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Author Topic: I am intrigued by the economics of low-end lapidary products  (Read 307 times)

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R.U. Sirius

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I am intrigued by the economics of low-end lapidary products
« on: March 24, 2022, 08:46:38 PM »

First off, those are obviously not my creations, but the photograph is mine, so we are fine as far as copyright issues.

I stumbled upon this collection of drilled stones (I am not ready to call them cabs) in a large "craft" store in Canada. The retail price translates to about US$15 for a string of five to seven stones. There's howlite, lapis lazuli, tiger eye, various jaspers, and some dyed and reconstituted materials. Obviously mass-finished with poor polish, but still I cannot explain to myself just how it is possible to procure materials, slab and cut into preforms, drill holes, do quick-and-dirty grinding, and then run at least one or two grits in an industrial vibratory polisher (I guess).

There's packaging, shipping overseas, import/export paperwork, and of course the typically hefty profit margin of the Canadian retailer.

Cheap labor aside, there must be costs associated with abrasives and machinery. No matter how bad or good the quality is, there is some minimum of $ per cubic inch of rock ground away.

I would love to know what the production looks like... or maybe I should be scared to learn?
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peruano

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Re: I am intrigued by the economics of low-end lapidary products
« Reply #1 on: March 25, 2022, 05:37:49 AM »

I agree.  Drilling is one thing; producing calibrated stones cheaply is another.  Seeing such mass produced material is the display case is both bewildering and "frankly" boring.  The handmade or individuality of the stones I work with holds appeal for me. 
Labor costs, equipment, volume, and softness of material are all factors. 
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lithicbeads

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Re: I am intrigued by the economics of low-end lapidary products
« Reply #2 on: March 25, 2022, 06:00:01 PM »

Much of the stone cutting labor in China is coerced labor , in prisons or people being held in factory dormitories when not working. In India the caste system provides almost free labor and open slavery is not uncommon.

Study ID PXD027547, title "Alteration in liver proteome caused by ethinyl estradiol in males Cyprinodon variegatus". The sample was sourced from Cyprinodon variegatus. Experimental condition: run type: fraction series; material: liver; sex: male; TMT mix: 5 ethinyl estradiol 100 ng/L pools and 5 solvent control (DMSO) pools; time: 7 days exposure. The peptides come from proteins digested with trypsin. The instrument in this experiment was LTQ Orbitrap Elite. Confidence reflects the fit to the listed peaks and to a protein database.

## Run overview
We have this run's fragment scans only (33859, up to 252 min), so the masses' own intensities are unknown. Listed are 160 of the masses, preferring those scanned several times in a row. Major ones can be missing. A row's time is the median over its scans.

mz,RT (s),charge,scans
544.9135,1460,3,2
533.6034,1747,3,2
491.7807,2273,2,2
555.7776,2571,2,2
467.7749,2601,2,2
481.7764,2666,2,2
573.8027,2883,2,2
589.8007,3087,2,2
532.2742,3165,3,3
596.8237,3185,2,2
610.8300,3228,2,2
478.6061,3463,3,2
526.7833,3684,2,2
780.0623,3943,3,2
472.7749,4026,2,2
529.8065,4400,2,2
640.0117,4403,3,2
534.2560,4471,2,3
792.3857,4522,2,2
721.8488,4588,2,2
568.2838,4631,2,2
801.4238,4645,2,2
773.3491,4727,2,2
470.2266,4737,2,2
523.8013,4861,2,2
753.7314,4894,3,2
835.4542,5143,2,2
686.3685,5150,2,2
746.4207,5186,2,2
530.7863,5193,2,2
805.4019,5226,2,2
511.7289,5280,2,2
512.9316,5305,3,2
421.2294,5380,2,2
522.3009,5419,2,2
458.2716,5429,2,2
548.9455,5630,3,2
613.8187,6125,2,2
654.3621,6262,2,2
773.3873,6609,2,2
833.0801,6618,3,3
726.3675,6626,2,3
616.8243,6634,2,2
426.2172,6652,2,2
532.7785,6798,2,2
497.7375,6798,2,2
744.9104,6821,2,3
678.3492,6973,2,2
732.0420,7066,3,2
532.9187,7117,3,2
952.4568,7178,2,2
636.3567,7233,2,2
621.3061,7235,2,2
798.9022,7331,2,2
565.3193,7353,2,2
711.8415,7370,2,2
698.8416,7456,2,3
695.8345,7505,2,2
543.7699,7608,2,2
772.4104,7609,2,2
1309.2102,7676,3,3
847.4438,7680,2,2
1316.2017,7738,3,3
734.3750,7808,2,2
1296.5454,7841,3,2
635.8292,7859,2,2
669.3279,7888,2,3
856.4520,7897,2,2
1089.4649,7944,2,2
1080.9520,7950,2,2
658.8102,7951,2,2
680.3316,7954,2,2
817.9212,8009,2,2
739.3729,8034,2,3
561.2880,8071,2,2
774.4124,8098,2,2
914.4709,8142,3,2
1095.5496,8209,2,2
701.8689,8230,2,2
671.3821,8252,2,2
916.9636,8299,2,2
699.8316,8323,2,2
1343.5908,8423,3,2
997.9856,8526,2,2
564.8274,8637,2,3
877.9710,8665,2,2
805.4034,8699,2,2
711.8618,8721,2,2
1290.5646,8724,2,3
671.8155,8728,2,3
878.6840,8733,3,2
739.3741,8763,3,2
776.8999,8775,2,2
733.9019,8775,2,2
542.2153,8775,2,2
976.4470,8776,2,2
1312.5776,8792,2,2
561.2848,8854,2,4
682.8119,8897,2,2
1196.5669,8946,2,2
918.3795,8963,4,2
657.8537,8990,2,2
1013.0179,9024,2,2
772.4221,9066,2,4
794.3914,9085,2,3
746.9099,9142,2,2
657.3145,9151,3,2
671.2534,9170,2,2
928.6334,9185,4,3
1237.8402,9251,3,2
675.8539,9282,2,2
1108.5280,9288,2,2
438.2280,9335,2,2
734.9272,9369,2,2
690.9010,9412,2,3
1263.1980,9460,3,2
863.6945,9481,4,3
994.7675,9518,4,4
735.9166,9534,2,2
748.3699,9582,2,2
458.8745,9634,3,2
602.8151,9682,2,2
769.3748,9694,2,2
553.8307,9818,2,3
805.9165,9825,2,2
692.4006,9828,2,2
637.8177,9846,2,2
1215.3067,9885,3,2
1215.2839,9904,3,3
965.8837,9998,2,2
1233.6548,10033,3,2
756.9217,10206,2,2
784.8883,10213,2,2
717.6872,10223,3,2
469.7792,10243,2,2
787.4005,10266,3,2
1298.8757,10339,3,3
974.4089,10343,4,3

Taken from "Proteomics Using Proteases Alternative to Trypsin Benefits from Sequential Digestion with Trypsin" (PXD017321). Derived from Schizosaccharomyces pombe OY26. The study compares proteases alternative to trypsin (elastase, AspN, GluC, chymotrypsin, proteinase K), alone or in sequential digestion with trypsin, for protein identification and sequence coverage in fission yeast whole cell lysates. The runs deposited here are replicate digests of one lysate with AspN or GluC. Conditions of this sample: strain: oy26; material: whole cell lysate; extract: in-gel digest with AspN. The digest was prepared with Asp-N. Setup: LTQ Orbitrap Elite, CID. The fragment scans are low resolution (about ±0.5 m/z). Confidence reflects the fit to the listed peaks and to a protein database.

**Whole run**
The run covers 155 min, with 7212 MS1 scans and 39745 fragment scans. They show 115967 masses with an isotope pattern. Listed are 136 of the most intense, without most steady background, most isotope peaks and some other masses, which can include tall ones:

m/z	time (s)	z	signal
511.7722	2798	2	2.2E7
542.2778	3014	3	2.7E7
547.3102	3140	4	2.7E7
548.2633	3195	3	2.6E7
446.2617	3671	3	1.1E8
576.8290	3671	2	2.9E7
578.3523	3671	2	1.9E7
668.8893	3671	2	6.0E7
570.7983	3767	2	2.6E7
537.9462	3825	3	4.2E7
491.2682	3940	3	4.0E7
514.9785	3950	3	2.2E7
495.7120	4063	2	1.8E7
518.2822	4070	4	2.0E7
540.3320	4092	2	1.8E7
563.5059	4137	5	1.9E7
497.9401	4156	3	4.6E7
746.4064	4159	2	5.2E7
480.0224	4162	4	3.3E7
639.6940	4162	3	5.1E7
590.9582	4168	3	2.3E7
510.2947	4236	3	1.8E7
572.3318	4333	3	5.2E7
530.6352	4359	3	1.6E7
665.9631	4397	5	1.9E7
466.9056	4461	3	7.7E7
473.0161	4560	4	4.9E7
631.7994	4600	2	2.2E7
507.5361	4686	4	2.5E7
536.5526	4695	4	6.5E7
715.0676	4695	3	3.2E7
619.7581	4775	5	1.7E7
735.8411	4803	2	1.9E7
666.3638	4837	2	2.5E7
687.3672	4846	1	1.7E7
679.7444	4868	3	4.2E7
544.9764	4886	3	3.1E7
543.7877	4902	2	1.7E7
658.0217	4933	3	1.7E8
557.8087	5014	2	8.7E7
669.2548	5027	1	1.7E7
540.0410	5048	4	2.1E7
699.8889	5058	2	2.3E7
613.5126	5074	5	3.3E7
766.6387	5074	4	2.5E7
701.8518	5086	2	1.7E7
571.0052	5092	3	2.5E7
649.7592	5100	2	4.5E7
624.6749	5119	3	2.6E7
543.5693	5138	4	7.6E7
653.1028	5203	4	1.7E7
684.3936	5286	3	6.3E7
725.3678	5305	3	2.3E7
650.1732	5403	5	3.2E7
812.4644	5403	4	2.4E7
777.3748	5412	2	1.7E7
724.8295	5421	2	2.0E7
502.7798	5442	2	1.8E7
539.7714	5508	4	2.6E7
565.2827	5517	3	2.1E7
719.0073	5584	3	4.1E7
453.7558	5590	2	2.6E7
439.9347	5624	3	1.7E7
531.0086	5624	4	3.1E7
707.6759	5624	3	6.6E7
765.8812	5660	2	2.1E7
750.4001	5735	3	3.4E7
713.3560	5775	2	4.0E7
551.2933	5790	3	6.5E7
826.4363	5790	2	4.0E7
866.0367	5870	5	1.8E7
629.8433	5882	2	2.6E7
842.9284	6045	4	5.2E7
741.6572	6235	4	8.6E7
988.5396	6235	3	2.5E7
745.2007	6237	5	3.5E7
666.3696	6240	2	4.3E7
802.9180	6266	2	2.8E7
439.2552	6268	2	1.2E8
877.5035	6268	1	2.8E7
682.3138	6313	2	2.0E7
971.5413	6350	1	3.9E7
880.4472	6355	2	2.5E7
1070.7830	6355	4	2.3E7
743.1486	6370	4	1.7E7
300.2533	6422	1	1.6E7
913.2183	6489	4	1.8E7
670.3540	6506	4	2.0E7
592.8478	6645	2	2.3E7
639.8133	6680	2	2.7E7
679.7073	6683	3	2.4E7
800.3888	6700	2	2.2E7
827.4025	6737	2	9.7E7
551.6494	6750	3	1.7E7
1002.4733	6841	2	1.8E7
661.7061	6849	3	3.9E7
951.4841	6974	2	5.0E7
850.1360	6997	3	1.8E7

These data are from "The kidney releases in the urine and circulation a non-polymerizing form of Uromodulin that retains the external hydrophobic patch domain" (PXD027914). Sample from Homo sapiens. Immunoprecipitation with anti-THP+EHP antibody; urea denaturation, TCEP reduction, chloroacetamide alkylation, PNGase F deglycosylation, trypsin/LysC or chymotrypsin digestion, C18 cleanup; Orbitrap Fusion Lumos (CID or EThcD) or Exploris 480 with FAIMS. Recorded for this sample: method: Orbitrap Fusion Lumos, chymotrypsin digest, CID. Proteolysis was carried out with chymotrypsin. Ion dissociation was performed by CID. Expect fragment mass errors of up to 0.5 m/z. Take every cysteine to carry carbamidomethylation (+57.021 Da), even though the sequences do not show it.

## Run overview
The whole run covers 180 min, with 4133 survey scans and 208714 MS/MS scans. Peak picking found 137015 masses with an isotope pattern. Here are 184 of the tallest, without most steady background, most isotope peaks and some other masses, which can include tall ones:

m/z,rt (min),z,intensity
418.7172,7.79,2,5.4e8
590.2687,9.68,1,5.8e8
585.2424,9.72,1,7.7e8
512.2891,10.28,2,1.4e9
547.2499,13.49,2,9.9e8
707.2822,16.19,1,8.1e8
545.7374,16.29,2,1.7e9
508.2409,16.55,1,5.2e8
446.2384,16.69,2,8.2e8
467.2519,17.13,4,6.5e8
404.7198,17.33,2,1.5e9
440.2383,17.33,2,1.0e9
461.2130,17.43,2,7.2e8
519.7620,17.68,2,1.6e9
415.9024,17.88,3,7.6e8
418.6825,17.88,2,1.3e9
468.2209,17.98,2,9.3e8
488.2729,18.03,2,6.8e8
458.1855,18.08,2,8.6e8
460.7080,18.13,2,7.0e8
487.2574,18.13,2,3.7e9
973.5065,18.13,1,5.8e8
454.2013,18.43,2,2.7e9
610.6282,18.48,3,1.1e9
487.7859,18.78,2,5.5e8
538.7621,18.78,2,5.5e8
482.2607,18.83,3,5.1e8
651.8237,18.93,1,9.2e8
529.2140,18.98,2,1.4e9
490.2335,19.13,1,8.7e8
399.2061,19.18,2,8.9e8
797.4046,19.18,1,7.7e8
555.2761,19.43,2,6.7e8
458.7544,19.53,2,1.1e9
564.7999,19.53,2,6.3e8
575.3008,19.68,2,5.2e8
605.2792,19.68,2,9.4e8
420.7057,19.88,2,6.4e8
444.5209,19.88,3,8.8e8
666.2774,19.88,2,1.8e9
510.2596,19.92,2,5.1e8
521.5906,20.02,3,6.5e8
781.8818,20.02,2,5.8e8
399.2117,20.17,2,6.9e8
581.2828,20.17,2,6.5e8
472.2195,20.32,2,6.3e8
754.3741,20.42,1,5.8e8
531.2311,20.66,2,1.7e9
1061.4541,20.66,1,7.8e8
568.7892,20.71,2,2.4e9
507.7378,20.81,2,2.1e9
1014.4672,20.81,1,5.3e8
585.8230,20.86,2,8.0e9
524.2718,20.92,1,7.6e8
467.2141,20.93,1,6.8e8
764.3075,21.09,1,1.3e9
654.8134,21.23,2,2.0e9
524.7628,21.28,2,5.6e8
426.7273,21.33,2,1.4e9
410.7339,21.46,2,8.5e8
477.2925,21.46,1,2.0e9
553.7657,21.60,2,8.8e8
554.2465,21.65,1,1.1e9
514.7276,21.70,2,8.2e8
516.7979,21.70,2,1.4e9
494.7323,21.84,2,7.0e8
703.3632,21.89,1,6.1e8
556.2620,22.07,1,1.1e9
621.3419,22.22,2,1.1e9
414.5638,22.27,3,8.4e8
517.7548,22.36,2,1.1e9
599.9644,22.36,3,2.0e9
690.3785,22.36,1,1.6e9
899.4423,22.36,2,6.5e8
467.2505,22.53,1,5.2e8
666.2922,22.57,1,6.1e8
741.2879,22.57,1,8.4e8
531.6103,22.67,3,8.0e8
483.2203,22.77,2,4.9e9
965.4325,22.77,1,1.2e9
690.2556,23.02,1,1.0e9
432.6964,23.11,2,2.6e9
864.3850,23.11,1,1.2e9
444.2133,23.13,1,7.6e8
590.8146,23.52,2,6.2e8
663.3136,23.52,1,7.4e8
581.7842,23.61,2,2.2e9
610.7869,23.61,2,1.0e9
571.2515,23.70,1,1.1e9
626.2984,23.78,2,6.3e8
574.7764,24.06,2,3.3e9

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R.U. Sirius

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Re: I am intrigued by the economics of low-end lapidary products
« Reply #3 on: March 26, 2022, 08:57:16 AM »

Much of the stone cutting labor in China is coerced labor , in prisons or people being held in factory dormitories when not working. In India the caste system provides almost free labor and open slavery is not uncommon.

Sad, but true. We should promote ethical sourcing and production, and auditing available sources of materials and finished products.

I am just a hobbyist, but would love to hear more from those who mine, trade, and do lapidary/jewelry work professionally. Is ethical sourcing discussed or advertised in Tucson and at other big shows? I am specifically curious abut "semi-precious" stones, not diamonds, rubies, etc. where it's been talked about for years.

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irockhound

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Re: I am intrigued by the economics of low-end lapidary products
« Reply #4 on: March 30, 2022, 10:52:43 PM »

Vendor at Quartzsite, Barrels of Indonesian Petrified Coral.  Material was $2. a lb but since I bought over a hundred lbs he gave me a discount to $1 a lb.  Same thing, how can they sell it so cheap?  Break it down so maybe .20 a lb to dig it, .20 to the owner of the mine or managing the diggers, .05 to drive it to the dock, .20 a lb to ship it across the world, .20 a lb to drive it to AZ and .15 a lb profit?  Still many more hands in that pie so how can they not lose money at that price?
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Phishisgroovin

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Re: I am intrigued by the economics of low-end lapidary products
« Reply #5 on: March 31, 2022, 06:25:26 PM »

My coworker asked me to make a pendant for his grandaughter for Christmas one year, it was to be my first ever pendant.
He challenged me to make it and keep it under $200.

I i made a heart with self dug blue layered Agate i located here in Washington State.
I sliced the stone, shaped, polished, drilled and created it to his asking. Double hung with foliage vines on the clasps.